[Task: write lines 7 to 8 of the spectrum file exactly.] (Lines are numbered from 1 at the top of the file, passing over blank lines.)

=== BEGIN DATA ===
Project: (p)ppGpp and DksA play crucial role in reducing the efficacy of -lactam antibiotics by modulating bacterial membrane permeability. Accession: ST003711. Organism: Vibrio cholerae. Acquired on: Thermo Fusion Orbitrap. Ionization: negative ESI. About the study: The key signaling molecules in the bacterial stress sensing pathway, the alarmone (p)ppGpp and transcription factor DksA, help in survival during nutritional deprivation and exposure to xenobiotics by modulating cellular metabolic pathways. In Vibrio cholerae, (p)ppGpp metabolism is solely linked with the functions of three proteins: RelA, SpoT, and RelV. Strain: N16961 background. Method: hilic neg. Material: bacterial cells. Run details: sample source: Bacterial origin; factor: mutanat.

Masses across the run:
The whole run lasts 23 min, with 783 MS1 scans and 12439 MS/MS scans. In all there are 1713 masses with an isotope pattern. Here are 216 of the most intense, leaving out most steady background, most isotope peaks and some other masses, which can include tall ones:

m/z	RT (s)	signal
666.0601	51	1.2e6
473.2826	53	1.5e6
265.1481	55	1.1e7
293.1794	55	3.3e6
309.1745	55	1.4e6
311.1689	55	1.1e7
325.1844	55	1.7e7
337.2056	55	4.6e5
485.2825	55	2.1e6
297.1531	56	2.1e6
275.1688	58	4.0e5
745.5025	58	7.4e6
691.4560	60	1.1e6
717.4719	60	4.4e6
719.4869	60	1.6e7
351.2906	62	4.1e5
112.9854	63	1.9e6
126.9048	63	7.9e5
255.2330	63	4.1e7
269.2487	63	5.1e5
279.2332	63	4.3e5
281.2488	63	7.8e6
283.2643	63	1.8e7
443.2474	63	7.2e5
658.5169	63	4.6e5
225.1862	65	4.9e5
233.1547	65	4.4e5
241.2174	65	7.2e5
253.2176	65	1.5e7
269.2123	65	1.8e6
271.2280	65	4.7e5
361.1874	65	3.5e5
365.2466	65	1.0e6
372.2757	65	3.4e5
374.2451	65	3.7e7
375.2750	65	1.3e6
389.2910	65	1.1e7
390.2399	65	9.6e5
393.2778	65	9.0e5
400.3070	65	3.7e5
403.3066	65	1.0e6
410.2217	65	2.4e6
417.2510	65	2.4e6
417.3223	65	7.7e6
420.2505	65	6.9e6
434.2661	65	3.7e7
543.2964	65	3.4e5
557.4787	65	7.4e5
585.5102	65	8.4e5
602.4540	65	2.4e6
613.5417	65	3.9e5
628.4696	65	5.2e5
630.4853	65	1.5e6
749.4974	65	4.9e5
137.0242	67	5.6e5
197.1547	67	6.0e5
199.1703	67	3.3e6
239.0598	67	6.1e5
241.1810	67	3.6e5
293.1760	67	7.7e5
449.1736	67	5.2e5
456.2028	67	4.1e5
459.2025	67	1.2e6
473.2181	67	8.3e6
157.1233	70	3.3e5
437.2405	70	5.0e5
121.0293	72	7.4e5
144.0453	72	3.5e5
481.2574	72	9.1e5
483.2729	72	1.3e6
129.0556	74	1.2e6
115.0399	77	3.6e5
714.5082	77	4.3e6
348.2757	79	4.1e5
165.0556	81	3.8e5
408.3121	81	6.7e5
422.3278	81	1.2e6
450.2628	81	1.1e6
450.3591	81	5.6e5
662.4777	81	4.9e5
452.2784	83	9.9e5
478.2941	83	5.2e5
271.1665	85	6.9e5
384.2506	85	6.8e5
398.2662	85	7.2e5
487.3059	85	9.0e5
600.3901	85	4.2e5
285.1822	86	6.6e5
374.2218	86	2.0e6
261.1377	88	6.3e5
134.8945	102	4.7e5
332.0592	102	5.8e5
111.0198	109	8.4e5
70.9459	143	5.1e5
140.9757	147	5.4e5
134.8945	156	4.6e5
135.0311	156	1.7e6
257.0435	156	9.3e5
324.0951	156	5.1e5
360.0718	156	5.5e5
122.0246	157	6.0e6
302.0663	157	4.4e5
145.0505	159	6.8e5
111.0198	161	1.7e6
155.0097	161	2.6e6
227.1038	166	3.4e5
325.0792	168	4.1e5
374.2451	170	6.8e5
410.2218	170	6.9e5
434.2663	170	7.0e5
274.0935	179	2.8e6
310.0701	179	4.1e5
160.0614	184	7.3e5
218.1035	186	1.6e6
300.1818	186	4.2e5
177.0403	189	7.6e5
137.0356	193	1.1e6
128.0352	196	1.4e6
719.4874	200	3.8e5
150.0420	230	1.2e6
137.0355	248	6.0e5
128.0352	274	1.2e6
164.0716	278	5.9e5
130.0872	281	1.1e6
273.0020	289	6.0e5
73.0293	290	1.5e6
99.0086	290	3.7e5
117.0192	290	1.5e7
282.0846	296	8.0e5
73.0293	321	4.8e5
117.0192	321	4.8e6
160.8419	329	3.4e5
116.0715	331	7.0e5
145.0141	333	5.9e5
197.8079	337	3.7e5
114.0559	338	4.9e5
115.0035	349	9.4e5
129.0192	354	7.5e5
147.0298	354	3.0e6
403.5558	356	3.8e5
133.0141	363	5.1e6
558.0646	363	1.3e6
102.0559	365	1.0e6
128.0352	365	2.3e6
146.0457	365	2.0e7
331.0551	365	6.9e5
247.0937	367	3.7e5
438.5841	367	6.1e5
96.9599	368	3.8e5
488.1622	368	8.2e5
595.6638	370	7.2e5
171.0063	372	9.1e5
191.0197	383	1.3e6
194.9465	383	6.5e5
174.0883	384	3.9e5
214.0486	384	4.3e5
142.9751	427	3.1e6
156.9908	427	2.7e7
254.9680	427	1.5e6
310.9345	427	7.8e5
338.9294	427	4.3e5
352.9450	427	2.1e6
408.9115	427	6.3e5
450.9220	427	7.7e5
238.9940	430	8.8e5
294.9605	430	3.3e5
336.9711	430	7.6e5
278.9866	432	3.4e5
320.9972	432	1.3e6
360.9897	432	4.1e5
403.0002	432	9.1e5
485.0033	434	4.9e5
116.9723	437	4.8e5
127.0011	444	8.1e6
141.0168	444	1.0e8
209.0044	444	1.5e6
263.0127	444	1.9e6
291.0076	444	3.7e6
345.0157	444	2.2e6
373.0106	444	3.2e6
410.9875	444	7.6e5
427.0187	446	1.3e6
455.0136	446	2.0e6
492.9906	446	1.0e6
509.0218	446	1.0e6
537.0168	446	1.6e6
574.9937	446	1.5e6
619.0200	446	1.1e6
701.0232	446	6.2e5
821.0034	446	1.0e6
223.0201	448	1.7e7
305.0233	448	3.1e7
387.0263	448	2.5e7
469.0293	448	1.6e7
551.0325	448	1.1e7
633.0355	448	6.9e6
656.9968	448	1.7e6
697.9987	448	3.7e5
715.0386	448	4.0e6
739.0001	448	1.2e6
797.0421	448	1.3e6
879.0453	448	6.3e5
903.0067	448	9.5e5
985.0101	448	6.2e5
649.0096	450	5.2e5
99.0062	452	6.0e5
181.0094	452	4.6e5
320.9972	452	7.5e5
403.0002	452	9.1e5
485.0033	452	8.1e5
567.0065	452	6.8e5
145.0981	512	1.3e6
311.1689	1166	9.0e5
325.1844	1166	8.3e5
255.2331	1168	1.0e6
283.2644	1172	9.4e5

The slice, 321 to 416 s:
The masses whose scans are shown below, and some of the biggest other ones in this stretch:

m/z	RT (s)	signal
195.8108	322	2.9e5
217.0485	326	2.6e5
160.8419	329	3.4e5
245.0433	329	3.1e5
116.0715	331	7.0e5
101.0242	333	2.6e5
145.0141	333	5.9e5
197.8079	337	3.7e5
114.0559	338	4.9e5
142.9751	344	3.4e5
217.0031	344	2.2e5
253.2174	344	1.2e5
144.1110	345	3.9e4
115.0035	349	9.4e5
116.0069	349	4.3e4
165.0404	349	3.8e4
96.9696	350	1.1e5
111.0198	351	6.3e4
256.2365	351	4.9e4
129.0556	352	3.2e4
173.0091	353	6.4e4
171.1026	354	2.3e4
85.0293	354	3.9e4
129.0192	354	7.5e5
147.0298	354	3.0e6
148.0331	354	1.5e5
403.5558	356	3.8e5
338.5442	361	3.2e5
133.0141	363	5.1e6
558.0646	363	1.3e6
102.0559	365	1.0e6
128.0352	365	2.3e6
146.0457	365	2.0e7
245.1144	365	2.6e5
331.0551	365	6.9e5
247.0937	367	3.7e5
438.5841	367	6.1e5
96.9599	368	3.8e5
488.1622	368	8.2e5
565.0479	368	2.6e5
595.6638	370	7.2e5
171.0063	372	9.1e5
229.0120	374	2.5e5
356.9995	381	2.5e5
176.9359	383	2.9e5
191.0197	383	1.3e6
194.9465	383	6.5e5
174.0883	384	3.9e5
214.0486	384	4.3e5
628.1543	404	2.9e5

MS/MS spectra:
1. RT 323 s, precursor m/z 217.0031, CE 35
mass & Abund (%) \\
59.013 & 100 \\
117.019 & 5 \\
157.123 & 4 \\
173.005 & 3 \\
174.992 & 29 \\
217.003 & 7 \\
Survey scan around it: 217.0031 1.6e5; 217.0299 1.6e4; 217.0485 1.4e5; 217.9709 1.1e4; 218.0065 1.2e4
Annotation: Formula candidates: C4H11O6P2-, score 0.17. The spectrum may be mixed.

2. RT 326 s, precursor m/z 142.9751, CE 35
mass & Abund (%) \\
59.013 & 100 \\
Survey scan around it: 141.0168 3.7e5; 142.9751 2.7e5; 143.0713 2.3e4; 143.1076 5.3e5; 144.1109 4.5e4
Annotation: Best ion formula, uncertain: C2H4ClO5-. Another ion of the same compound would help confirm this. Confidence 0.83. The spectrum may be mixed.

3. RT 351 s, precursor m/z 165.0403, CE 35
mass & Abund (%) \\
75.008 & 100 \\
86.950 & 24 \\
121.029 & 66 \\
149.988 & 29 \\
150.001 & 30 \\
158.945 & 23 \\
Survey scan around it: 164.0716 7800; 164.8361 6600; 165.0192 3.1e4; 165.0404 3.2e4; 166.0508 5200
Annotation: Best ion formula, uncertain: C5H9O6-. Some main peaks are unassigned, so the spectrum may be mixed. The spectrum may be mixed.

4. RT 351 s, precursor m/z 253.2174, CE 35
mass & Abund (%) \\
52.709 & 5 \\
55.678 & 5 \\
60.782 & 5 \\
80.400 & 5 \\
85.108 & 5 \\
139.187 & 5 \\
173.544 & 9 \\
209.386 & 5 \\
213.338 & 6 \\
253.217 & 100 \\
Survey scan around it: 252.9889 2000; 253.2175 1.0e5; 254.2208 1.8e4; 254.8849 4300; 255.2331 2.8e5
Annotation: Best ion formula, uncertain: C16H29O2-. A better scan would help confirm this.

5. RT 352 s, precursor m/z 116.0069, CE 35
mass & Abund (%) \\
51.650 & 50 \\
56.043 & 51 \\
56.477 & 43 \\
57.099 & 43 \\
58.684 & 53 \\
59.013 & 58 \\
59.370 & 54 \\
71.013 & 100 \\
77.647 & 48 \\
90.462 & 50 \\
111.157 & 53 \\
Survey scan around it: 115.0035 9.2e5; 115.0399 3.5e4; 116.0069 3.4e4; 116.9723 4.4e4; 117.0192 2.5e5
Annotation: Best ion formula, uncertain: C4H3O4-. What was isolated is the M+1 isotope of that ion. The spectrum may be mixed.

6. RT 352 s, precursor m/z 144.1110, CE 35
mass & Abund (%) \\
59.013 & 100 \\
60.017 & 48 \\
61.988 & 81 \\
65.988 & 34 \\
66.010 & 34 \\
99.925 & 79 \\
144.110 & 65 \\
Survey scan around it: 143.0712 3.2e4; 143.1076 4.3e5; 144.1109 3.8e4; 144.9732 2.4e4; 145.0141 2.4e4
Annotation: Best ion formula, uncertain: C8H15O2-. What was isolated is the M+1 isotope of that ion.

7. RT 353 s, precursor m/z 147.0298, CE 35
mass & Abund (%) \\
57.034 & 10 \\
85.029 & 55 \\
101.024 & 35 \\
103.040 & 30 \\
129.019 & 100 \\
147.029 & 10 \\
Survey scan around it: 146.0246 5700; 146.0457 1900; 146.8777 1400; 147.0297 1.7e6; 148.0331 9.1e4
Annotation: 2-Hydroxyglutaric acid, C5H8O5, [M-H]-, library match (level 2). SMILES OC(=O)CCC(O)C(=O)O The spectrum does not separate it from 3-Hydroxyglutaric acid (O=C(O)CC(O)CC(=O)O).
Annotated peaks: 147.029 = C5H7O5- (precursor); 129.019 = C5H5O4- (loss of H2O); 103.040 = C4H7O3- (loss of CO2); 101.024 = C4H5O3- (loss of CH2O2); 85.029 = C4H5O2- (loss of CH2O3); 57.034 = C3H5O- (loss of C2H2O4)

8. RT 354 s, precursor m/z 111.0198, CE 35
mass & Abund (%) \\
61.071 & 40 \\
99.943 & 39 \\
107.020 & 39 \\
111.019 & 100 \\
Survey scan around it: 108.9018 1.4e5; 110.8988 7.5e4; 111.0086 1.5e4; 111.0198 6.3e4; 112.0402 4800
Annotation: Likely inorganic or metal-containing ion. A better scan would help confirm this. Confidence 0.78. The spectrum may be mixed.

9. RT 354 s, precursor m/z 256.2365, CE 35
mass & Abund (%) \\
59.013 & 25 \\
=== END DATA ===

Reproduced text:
265.1481	55	1.1e7
293.1794	55	3.3e6